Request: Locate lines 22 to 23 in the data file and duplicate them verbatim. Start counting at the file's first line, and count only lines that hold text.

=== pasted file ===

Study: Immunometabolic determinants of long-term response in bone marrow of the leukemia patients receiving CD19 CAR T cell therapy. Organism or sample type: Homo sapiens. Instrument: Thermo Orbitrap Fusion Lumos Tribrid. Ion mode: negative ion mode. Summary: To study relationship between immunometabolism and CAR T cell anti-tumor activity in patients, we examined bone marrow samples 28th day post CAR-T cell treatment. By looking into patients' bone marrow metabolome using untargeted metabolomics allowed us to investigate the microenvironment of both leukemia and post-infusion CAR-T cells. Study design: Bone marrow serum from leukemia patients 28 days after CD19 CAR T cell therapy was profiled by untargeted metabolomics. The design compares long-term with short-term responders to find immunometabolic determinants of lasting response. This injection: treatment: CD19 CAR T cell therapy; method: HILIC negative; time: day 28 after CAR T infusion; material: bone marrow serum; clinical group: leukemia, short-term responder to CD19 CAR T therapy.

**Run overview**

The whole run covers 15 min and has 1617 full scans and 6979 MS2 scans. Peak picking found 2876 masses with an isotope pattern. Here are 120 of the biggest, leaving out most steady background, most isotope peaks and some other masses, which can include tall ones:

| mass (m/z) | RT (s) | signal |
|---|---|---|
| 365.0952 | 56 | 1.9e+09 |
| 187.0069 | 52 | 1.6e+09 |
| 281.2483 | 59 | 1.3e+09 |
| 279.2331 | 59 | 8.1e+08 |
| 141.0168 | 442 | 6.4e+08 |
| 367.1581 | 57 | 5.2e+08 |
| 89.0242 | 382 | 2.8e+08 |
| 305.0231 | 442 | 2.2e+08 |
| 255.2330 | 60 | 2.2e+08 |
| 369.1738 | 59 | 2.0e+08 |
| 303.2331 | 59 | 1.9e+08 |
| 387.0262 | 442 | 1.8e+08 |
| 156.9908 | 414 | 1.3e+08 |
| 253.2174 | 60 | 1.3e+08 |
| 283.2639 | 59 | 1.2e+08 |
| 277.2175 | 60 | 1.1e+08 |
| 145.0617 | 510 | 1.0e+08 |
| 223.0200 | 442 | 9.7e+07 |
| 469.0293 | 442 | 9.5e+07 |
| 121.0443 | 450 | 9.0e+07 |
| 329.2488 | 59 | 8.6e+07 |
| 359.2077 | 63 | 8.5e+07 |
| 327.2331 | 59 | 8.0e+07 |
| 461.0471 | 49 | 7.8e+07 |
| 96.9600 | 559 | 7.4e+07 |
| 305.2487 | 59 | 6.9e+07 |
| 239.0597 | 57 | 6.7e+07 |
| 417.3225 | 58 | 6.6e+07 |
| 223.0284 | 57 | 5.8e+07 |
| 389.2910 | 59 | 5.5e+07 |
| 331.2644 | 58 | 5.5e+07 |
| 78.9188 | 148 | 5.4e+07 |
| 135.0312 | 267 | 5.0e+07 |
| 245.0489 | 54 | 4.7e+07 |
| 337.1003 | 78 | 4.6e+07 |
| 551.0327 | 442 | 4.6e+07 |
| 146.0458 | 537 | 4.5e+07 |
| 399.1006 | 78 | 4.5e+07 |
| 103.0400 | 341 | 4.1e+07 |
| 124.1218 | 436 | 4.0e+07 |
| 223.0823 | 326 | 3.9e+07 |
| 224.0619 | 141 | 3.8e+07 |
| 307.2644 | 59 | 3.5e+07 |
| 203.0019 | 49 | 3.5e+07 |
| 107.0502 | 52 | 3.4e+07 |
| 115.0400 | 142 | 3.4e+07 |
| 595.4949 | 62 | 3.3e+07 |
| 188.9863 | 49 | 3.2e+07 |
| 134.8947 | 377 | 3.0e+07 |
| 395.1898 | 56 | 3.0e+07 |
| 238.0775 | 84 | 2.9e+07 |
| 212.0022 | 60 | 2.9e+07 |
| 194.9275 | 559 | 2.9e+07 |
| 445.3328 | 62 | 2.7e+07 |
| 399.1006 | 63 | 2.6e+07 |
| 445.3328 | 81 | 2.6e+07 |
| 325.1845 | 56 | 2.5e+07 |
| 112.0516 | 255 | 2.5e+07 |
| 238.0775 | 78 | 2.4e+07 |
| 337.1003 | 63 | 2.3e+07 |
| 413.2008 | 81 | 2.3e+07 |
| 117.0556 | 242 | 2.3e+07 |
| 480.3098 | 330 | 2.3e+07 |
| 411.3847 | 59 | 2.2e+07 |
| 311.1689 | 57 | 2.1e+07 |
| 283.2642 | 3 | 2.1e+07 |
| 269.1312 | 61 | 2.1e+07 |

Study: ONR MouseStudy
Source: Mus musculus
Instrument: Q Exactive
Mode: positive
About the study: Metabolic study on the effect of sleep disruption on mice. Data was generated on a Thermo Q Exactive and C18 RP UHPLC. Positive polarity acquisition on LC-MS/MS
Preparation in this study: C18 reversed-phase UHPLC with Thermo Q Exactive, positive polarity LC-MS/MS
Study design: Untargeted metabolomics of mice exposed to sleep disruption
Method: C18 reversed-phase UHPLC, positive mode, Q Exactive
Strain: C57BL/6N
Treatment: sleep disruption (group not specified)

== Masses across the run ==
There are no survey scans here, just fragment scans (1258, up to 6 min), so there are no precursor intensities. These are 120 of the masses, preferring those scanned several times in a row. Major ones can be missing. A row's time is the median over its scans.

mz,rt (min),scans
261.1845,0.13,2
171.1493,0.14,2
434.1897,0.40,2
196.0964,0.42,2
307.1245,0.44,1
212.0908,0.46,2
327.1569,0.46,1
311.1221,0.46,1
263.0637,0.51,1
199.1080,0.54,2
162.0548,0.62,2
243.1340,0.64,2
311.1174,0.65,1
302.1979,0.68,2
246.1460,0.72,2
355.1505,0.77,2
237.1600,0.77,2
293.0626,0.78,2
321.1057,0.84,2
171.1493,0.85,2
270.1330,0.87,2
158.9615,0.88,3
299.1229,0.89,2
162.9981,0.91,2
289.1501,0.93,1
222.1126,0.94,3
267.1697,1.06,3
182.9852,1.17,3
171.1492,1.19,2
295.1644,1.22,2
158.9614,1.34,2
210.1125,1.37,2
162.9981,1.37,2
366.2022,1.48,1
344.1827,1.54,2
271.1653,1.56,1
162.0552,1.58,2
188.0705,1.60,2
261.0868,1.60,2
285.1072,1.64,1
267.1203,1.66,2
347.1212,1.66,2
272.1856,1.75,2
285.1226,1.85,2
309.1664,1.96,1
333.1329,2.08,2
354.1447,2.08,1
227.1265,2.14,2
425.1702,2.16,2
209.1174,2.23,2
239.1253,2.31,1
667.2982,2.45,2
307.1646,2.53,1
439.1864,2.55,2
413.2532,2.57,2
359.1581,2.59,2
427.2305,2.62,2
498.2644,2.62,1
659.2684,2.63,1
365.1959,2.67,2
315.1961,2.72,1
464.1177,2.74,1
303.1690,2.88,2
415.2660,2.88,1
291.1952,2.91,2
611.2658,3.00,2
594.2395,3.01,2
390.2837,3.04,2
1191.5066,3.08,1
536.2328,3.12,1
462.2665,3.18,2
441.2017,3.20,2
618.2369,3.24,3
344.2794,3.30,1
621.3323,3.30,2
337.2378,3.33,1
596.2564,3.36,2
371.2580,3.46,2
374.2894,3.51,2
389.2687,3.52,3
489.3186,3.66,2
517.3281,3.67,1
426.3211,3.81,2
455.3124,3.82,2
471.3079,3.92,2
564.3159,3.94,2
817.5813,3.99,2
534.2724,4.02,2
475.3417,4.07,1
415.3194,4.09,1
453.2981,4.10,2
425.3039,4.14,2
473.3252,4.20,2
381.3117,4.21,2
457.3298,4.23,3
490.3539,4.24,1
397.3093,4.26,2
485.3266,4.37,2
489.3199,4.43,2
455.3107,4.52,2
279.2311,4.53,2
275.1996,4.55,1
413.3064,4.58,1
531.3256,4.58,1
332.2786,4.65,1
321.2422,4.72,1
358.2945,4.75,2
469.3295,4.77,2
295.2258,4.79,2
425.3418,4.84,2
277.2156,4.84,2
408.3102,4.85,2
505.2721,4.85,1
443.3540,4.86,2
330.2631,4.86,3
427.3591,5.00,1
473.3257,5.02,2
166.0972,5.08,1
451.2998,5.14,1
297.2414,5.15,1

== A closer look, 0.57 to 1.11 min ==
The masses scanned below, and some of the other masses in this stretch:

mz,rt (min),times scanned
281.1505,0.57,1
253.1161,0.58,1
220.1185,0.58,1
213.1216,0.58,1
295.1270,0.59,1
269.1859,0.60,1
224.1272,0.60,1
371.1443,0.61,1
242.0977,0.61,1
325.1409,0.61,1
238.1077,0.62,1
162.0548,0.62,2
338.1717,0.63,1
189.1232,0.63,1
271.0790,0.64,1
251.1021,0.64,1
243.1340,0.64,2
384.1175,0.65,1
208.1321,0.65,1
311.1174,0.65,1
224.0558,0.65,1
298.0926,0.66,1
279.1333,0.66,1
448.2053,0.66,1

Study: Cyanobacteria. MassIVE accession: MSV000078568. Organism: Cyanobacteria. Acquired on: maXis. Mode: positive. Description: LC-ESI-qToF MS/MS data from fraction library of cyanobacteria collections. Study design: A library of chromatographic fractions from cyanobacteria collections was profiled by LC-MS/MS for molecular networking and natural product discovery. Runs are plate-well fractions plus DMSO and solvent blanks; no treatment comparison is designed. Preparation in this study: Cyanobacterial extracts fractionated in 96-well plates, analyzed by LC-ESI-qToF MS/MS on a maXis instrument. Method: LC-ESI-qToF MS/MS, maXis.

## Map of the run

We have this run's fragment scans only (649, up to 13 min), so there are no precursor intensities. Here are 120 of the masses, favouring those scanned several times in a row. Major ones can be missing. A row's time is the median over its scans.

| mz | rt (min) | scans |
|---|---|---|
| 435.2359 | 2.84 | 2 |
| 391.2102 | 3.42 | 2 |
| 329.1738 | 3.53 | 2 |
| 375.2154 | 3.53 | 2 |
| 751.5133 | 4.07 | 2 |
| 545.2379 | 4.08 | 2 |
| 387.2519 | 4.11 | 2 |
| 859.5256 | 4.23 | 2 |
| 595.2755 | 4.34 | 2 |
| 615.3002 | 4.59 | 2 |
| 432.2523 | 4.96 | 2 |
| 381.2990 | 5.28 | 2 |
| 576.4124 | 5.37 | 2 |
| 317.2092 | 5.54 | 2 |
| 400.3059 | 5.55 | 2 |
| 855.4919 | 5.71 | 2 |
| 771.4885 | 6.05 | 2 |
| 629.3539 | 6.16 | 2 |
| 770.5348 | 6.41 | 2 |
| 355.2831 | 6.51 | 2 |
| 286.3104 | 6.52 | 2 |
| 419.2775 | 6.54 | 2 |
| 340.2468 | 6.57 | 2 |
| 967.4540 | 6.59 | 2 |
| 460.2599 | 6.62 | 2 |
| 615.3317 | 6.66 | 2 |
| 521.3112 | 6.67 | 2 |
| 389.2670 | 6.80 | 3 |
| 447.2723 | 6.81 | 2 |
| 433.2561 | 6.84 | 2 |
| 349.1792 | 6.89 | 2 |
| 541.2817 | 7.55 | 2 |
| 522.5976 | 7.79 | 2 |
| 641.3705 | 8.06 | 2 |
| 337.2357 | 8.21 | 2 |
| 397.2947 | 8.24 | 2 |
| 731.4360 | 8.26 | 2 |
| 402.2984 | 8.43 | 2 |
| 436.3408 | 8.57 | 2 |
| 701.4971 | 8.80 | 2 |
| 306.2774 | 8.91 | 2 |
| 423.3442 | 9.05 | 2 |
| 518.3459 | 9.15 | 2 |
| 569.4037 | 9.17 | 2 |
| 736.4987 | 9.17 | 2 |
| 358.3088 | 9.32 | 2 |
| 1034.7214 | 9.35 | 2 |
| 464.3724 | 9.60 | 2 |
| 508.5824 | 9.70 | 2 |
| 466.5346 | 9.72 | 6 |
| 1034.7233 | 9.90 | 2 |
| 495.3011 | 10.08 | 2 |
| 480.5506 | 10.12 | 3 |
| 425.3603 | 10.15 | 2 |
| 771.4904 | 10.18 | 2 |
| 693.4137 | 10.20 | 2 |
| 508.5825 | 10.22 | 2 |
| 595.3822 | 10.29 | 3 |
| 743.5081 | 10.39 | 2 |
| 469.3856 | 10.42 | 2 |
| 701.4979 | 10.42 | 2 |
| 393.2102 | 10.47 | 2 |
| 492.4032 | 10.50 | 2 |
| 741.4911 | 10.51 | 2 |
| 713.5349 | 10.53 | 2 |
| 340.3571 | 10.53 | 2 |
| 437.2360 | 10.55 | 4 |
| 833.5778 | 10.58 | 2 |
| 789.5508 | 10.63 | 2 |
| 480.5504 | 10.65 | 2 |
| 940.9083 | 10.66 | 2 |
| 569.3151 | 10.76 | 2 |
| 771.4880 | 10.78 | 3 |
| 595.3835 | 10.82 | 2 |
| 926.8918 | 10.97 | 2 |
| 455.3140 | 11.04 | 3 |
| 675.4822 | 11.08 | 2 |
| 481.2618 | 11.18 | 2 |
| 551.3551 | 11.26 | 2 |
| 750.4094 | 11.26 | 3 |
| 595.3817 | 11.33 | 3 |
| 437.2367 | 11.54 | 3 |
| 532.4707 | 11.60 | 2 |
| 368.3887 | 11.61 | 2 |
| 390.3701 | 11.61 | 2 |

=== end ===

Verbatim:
| 145.0617 | 510 | 1.0e+08 |
| 223.0200 | 442 | 9.7e+07 |